Let’s begin with a few statistics. In 2010 the Nielsen Company conducted a study that examined dependence on texting among 60,000 mobile phone users. As would be expected, teenagers scored the highest, averaging 3,339 text messages a month. The average texting among female teens topped out at 4,050 messages a month. That’s one text message every seven minutes of a sixteen-hour day. Tellingly, the researchers also noted that voice communication among teenagers dropped by fourteen percent in just one year.
What is the impact of this trend?
We are losing sight of what is important and what is urgent. Let me define my terms. Importance is our highest calling—our personal mission—founded on such principles as love, integrity, understanding, forgiveness, and transcendence. In contrast, urgency is the interruptions—the loud, demanding voice that shouts, “You need to pay attention to me right now!” Text messages—and other faceless communication—that do not advance a personal mission are examples of urgency. To be clear, a text message that says “I love you” is mission-based (although such intimate messages are better suited for face-to-face encounters). Text messages that are glib, trivial, pompous, or sardonic are seldom principle-centered. It’s not that living a life of urgency is wrong; in the long run, it is just not very emotionally or spiritually fulfilling.
Yes, there are times when urgency is in alignment with one’s mission. For example, if your son were in a serious accident, you would drop everything to get him to emergency. That’s an example of something that is both urgent and important. But that’s the exception. We spend the lion’s share of our lives responding to interruptions that are urgent but unimportant.
Consider texting and driving. A 2011 report by The United States Centers for Disease Control and Prevention reported that roughly half of eighteen- to twenty-four-year-old Americans send and receive text messages while driving. Personally, I think the number is higher. When I was teaching at Washington State University, all my students admitted they routinely texted while driving.
Texting behind the wheel is the perfect example of tending to what is urgent but unimportant. It’s like saying, “I ran out of gas because I was too busy driving.”
But is it possible that texting (along with our love affair with selfies, iPads, Twitter, and Facebook) is eating away at our very character?
A 2013 University of Winnipeg study reported that low-texting college students identified with life goals that were moral, aesthetic, and spiritual. In contrast, high-texting students (punching out over four thousand messages a month) reported an affinity for life goals that centered on wealth and image.
I’m not suggesting that the Winnipeg study is evidence of a cause-and-effect correlation. But I do think it is representative of a cultural trend—a move from community to individual desires, from empathy to narcissism.
Technology has another downside. Our youth have come to equate the number of cyber connections with intimacy. At the end of a course on interpersonal communications at WSU, I asked my students what they could do to make their relationships more meaningful.
“I’m going to build greater intimacy with my friends,” one student said.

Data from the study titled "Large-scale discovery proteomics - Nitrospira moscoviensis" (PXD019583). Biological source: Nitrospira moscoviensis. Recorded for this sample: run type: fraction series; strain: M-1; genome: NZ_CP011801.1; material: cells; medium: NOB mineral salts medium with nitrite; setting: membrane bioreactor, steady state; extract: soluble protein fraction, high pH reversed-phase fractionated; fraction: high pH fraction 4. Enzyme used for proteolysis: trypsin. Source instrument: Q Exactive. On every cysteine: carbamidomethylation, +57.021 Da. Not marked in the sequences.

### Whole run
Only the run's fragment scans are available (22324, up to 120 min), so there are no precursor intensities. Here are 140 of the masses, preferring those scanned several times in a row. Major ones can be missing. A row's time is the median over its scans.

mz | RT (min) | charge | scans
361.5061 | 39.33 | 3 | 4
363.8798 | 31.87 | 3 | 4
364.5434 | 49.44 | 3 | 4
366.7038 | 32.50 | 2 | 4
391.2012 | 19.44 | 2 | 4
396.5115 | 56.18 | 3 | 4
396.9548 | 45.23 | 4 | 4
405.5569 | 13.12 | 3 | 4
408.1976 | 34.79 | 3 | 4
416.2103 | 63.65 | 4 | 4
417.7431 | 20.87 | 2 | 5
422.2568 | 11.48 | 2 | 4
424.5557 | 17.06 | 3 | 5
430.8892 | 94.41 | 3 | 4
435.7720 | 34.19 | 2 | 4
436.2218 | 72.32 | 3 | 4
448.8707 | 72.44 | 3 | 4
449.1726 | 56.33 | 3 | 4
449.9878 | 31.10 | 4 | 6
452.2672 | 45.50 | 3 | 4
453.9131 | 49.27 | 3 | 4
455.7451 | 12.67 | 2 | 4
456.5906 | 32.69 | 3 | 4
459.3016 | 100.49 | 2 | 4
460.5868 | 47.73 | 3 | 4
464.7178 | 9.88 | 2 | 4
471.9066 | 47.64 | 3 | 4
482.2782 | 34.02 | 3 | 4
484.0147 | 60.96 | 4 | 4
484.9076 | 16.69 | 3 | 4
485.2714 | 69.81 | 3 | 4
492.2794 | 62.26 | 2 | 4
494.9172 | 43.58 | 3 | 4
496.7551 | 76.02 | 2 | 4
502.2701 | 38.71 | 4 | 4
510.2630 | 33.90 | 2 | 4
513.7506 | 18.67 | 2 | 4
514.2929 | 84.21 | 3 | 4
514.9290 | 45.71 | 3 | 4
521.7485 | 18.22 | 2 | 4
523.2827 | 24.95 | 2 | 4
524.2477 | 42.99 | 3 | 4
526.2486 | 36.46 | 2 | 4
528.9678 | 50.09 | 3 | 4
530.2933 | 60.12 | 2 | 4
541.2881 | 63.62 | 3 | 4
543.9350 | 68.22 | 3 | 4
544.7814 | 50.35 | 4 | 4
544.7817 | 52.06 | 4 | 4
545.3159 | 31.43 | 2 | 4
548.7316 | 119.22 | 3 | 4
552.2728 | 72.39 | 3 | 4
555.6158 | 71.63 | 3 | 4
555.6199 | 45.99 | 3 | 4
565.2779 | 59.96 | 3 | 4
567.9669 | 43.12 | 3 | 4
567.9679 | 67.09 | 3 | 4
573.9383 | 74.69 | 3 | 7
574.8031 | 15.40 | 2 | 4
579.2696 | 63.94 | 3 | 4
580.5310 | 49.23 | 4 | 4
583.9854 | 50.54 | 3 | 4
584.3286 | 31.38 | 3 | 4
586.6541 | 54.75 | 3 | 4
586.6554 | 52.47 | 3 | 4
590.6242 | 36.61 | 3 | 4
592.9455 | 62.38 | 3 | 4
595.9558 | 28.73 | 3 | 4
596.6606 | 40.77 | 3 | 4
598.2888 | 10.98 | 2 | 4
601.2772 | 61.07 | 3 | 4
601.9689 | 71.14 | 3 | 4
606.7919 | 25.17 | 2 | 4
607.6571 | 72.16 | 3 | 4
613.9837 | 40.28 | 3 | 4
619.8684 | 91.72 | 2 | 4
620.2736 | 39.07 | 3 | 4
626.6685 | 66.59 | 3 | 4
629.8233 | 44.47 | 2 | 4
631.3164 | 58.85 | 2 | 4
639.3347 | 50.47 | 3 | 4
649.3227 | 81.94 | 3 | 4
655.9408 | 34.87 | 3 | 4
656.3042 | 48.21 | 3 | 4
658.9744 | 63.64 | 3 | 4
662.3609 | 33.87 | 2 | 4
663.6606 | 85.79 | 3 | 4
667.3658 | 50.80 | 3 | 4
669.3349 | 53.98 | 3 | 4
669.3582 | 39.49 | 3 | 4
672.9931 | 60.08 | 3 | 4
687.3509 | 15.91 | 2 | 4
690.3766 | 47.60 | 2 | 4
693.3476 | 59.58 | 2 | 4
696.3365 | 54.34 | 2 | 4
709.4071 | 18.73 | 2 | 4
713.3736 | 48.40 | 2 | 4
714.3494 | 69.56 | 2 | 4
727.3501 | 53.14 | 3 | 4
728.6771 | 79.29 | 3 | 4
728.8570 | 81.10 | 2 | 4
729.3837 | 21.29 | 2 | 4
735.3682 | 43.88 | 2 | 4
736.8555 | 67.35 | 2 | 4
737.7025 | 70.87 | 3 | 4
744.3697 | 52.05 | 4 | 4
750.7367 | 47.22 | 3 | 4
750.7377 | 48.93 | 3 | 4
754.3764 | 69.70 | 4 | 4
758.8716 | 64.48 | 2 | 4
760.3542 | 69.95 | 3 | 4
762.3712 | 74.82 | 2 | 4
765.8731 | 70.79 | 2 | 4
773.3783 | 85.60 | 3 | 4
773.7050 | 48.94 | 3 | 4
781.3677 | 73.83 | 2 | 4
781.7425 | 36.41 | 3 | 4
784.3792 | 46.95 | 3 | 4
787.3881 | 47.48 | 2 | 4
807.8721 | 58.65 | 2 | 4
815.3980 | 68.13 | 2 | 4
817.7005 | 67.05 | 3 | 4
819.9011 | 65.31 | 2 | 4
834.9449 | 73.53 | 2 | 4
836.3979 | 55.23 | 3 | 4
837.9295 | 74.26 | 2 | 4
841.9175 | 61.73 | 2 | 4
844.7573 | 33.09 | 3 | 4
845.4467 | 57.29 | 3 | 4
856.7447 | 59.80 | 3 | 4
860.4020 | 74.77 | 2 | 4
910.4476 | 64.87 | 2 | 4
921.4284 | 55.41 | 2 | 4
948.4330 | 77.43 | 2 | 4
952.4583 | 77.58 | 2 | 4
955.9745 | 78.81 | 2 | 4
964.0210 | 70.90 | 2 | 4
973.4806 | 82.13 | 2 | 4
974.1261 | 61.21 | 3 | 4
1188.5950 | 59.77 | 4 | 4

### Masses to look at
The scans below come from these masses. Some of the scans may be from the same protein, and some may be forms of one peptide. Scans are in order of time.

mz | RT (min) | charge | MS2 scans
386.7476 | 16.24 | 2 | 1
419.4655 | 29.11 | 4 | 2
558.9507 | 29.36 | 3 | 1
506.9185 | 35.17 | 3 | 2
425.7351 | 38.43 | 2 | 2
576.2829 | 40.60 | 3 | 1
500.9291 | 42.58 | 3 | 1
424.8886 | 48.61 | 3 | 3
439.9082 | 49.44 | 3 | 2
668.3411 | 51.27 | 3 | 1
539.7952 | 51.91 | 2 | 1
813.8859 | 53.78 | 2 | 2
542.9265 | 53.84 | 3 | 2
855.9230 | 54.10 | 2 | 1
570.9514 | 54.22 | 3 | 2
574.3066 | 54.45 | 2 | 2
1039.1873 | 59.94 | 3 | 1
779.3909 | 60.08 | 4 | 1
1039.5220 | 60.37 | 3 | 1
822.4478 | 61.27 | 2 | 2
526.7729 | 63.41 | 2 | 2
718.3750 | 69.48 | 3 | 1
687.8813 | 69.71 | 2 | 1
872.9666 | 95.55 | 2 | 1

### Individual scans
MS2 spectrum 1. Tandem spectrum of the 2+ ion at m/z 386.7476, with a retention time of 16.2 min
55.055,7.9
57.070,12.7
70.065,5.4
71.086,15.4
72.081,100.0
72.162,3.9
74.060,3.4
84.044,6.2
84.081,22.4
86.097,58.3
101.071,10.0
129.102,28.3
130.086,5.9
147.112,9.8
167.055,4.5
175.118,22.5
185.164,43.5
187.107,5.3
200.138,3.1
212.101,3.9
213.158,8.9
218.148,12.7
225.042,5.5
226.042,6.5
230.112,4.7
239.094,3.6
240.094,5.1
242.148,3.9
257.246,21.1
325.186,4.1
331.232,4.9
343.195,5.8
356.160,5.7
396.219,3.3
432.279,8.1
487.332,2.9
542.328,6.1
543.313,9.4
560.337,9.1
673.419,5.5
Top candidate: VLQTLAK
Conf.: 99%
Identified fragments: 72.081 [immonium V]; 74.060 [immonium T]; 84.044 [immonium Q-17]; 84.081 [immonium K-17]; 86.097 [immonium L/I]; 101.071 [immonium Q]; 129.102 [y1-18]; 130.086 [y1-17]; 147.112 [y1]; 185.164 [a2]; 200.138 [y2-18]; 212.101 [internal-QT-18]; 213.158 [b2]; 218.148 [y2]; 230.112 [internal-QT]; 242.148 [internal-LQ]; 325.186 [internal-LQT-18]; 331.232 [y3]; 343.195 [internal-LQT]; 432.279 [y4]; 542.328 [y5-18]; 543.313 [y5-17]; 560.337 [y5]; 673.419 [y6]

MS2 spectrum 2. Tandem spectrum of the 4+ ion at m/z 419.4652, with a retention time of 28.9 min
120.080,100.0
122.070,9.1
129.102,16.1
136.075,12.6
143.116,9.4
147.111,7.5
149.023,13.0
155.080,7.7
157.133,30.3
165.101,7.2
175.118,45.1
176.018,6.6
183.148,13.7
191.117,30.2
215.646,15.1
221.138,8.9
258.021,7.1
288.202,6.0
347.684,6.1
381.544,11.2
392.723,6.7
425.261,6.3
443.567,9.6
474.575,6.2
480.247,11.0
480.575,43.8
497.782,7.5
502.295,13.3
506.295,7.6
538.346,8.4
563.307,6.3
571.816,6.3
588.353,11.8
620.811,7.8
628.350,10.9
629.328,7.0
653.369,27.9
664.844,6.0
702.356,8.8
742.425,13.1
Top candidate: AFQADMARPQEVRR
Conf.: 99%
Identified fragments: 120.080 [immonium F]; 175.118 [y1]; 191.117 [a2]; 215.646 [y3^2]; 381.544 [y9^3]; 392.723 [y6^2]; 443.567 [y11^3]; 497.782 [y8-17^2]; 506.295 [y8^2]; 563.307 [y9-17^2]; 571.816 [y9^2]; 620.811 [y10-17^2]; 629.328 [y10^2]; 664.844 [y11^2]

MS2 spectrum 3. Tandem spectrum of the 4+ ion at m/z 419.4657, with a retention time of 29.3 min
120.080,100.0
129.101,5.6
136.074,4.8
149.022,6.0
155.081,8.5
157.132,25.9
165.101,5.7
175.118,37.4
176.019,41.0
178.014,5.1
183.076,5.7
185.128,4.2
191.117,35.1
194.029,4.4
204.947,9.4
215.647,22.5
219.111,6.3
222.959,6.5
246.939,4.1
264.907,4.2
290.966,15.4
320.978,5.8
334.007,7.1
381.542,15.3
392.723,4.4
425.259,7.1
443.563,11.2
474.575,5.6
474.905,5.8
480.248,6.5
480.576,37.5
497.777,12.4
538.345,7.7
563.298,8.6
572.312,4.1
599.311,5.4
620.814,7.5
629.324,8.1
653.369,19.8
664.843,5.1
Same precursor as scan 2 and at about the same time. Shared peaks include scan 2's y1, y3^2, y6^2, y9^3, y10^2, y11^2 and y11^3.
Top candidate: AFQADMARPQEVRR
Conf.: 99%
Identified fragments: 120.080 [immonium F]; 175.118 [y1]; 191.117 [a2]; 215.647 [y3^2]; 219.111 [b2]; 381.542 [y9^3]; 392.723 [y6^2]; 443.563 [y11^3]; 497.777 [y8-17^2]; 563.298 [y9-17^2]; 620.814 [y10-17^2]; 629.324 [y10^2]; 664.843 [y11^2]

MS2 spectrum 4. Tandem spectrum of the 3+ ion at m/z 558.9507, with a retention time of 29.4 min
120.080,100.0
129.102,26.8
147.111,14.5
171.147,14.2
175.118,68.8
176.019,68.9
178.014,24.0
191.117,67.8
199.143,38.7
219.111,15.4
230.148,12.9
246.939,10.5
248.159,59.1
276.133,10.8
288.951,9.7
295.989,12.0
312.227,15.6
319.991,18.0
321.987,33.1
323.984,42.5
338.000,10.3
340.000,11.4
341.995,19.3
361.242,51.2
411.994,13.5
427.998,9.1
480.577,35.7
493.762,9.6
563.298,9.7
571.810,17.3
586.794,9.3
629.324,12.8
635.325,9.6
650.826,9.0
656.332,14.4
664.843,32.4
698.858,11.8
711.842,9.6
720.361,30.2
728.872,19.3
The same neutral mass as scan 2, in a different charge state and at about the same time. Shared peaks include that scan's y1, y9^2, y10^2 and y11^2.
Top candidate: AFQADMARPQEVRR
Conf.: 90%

“That sounds noble,” I offered. “How do you plan to do that?”
“I will text them more often.”
Ouff, that hurt. If he had been even marginally attentive during the term, he would have known that texting and intimacy are not synonyms. Texting may be efficient, but it is not intimacy, for intimacy is qualitative, not quantitative. It evolves through face-to-face transparency, non-judgment, and empathy—all of which takes time.
In today’s society, when a young, sensitive person seeks more from a relationship than a ream of cryptic messages, the other will often become impatient. The French author and journalist, Jean-Louis Servan, said it succinctly: “With the slightest disruption or inconvenience, we have the sensation of being wrong about the other, and we determine that it is easier to simply drop the person.”
There is a physiological reason for Servan’s observation. Antonio Damasio, director of USC’s Brain and Creativity Institute, explained that deeper emotions—such as empathy—“are inherently slow.” Although the brain reacts instantaneously to threat, it takes much longer to respond to the psychological suffering of another person (a phenomenon of the brain that can actually be observed on a magnetic resonance imaging machine).
Nicholas Carr, author of the Pulitzer finalist, The Shallows: What the Internet is Doing to Our Brains, explained that the synapses in the brain become permanently shaped by repetitive functions. In a phrase, we become what we practice. On the average, Americans spend eight hours a day on their screens—computers, iPads, televisions, and cell phones. Their eyes are constantly flitting from one point of interest to the next, not spending more than two minutes on any internet page, and no more than ten seconds on any image or text within that page. Eventually, their brain synapses become “hardwired” to respond quickly and superficially. As Carr put it, “… as the Net reroutes our vital paths and diminishes our capacity for contemplation, it is altering the depth of our emotions as well as our thoughts.” In other words, as avid consumers of technology, we are training our brains to be built for speed—and not for empathy or intimacy.
I know that I cannot turn back the clock of technology. There is probably not a teenager on earth who would set aside a smart phone for, say, an evening of singing around the piano. But that knowledge does not ease the pain of rejection when I reach out for a moment of compassion—from anyone, young or old—when I say to a pair of darting eyes, spellbound by flashing thumbs over a flickering screen, “Hello. Do you see me?”